or save that $ for another yr & get the next gen cpu that has performance worth the extra cost.Is it worth the money? Well...$200 for a small percentage gain would say no, but in this age of record inflation, if you're financing it over 12 months, you could say that for the price of fast food twice a month (or even once a month in some places), you could instead have this processor, it puts it in a different light.
Not really, these are extremely "cherry picked" CPUs and they will definitely do more work at less power than the other models.No one who is interested in PPW will find much of interest here... Intel's back to "Damn the power budget, full speed ahead!"
9900KF 4.80GHz 4.60GHz 1.275V 100% 9900KF 4.90GHz 4.70GHz 1.287V Top 92% 9900KF 5.00GHz 4.80GHz 1.300V Top 37% 9900KF 5.10GHz 4.90GHz 1.312V Top 8% 9900KS 4.90GHz 4.70GHz 1.225V 100% 9900KS 5.00GHz 4.80GHz 1.250V Top 95% 9900KS 5.10GHz 4.90GHz 1.287V Top 28% 9900KS 5.20GHz 5.0GHz 1.325V Top 4%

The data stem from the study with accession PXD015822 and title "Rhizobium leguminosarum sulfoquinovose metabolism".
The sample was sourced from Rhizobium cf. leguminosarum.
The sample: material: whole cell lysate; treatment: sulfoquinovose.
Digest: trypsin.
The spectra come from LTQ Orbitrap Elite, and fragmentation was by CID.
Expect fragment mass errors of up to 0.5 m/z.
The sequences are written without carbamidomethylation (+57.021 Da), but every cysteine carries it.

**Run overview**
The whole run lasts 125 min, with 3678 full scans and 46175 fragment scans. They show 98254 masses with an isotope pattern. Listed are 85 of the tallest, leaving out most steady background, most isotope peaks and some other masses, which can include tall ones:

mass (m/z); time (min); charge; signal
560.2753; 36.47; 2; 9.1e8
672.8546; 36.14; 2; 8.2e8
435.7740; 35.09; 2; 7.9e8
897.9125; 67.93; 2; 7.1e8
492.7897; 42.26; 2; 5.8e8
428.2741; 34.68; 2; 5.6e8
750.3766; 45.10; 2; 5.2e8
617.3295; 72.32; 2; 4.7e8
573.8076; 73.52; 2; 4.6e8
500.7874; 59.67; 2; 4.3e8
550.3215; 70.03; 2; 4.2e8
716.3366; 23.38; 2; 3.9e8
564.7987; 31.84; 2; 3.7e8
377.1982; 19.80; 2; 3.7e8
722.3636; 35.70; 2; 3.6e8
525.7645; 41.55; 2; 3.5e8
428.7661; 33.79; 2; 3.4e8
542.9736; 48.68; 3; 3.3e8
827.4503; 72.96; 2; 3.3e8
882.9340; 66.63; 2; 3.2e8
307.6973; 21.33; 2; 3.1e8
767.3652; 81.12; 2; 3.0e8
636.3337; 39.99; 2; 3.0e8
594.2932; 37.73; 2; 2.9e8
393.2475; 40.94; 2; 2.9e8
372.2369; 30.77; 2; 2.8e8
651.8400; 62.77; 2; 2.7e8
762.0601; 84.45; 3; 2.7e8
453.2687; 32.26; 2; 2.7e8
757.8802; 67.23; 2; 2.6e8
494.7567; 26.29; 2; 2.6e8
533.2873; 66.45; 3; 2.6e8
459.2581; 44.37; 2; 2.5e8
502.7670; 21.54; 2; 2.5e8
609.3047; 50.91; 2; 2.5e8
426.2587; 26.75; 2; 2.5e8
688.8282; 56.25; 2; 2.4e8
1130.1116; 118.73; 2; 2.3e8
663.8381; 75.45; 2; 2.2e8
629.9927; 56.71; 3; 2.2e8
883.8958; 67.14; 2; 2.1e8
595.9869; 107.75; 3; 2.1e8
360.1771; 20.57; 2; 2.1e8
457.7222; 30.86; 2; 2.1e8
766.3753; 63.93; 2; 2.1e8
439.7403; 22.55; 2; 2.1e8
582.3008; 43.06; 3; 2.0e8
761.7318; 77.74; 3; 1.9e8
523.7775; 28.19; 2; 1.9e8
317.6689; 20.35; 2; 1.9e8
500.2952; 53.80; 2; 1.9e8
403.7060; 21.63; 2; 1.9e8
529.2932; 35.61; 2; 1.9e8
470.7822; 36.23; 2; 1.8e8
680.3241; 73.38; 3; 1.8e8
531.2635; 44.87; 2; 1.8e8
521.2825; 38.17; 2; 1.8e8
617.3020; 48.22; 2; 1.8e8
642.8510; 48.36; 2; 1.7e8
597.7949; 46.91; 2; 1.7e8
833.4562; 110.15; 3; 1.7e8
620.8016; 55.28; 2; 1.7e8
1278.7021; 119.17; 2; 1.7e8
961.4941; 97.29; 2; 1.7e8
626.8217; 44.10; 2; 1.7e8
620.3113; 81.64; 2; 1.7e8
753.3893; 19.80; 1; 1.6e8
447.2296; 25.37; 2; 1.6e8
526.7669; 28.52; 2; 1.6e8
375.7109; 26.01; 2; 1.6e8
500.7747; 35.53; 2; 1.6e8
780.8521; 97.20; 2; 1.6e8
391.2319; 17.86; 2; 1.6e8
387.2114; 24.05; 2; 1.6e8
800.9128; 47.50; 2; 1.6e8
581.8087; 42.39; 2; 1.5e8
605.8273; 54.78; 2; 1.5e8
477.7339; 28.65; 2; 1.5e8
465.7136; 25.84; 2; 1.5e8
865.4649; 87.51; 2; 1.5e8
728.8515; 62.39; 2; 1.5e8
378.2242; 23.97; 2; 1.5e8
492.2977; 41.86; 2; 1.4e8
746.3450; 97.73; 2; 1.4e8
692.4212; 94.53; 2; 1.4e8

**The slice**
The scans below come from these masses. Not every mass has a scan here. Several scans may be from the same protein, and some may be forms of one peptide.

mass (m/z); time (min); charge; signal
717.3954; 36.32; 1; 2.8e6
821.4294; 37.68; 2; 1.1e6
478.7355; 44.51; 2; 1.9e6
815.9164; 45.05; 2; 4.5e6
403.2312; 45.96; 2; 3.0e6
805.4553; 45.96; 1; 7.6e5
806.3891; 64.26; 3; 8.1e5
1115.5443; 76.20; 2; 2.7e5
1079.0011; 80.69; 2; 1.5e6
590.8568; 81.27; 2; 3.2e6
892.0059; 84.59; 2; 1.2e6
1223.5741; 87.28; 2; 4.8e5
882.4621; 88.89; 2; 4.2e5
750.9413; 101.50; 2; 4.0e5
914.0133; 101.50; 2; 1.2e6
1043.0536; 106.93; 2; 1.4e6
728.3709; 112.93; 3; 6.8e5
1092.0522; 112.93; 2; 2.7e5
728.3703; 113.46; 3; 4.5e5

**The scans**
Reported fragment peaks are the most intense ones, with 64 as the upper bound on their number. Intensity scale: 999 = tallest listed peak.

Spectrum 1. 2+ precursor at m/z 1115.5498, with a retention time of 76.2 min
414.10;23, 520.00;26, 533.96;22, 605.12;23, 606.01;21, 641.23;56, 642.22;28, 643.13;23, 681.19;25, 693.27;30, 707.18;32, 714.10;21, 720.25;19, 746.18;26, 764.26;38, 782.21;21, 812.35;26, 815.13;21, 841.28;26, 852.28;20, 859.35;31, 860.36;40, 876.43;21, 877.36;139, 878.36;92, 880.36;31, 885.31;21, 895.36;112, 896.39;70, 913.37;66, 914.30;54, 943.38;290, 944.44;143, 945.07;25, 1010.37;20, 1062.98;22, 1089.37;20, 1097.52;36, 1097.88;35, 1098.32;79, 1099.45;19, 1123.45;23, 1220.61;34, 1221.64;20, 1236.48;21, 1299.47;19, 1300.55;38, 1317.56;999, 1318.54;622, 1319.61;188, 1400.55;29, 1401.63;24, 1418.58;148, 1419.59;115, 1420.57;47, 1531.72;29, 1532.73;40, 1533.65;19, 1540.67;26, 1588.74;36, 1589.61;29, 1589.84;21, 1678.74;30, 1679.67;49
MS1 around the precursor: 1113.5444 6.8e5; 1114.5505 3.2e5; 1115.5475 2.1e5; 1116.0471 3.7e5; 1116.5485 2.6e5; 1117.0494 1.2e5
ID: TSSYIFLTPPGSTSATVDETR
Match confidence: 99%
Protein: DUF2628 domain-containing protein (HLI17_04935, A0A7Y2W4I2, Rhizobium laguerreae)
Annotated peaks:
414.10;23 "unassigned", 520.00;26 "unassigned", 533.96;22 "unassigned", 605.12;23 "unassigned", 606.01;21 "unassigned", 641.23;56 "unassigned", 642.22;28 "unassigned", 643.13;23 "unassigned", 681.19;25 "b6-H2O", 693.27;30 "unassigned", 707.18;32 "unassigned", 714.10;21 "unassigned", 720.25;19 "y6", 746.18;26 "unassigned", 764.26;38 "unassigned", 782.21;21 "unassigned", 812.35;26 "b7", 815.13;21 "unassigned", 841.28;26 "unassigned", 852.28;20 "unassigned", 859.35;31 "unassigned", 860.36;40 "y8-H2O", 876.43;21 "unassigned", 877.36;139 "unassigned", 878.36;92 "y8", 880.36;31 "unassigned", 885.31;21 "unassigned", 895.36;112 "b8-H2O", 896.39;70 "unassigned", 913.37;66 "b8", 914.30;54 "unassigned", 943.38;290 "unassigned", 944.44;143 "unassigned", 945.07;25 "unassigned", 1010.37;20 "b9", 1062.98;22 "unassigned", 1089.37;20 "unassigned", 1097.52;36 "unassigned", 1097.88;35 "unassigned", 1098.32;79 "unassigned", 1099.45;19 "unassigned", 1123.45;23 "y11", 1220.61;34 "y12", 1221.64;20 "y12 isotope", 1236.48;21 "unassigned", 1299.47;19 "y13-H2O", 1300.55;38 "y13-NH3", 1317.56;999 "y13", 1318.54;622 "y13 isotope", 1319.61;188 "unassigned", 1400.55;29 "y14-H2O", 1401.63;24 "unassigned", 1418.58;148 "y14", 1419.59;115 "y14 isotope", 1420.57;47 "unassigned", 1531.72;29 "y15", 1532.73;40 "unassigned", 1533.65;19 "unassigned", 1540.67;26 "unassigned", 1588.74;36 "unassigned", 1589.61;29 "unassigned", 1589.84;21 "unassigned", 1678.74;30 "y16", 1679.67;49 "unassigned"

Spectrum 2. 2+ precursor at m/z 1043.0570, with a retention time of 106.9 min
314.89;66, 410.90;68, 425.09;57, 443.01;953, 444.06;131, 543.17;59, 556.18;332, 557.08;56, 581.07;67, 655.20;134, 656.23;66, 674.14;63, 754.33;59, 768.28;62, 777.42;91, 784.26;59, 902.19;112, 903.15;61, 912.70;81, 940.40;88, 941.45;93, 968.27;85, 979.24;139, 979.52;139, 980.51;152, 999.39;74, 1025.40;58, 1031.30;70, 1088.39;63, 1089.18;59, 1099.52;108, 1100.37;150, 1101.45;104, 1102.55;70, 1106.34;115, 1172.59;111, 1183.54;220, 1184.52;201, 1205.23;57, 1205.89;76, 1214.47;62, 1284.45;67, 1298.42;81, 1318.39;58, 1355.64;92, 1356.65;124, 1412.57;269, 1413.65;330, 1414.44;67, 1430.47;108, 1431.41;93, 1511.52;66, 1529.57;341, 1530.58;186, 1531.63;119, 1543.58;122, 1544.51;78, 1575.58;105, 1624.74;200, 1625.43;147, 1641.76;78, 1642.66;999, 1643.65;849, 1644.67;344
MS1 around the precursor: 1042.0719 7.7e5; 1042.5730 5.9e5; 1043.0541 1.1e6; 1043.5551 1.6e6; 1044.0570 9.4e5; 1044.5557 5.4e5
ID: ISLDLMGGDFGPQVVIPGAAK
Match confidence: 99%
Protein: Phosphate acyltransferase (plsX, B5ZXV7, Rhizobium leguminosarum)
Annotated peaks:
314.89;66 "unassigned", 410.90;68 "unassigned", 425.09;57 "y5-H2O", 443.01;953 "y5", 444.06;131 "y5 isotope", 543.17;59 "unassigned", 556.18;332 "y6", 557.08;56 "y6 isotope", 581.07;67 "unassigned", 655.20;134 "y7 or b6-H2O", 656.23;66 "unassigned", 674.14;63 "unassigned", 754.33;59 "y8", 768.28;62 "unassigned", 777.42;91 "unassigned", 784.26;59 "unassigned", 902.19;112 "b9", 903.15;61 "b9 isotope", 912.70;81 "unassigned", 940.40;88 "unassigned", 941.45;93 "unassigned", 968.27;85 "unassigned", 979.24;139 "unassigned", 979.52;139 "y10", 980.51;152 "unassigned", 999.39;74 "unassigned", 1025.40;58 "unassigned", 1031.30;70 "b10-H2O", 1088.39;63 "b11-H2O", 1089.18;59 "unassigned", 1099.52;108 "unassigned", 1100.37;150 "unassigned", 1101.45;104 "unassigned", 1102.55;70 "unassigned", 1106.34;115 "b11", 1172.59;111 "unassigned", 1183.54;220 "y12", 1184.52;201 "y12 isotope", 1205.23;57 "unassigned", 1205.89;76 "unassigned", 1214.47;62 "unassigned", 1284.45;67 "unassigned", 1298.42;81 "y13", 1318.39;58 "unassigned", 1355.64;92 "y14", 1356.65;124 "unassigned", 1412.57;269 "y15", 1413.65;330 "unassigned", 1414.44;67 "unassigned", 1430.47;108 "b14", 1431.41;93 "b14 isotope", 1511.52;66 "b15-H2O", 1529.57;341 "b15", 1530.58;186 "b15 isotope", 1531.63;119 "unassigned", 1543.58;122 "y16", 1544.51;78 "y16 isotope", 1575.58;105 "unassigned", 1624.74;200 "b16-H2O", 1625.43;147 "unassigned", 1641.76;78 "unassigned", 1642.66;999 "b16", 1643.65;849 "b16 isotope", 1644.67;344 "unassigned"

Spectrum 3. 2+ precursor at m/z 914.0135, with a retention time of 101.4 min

You are of course free to believe that people will be paying a premium to buy these CPUs just so they can run them at lower MHz to conserve power if you like... I won't stop you. But if they don't want to run at 5.5GHz in order to conserve power, there are much better deals, even in the current Intel stack. So, I think it's fair to say that no one who is looking at PPW is going to be looking at one of these. I think that's a completely rational statement, as Intel isn't advertising this CPU as a 'power saver.' And as is true with all ultra-binned CPUs, YMMV as consistency will vary from chip to chip.Not really, these are extremely "cherry picked" CPUs and they will definitely do more work at less power than the other models.
We can see this by looking at silicon lottery numbers for their previous KS model.
You get more clocks for less Vcore ... until you hit the max clocks.
At the lowest tier you got 100Mhz MORE for 0.050V LESS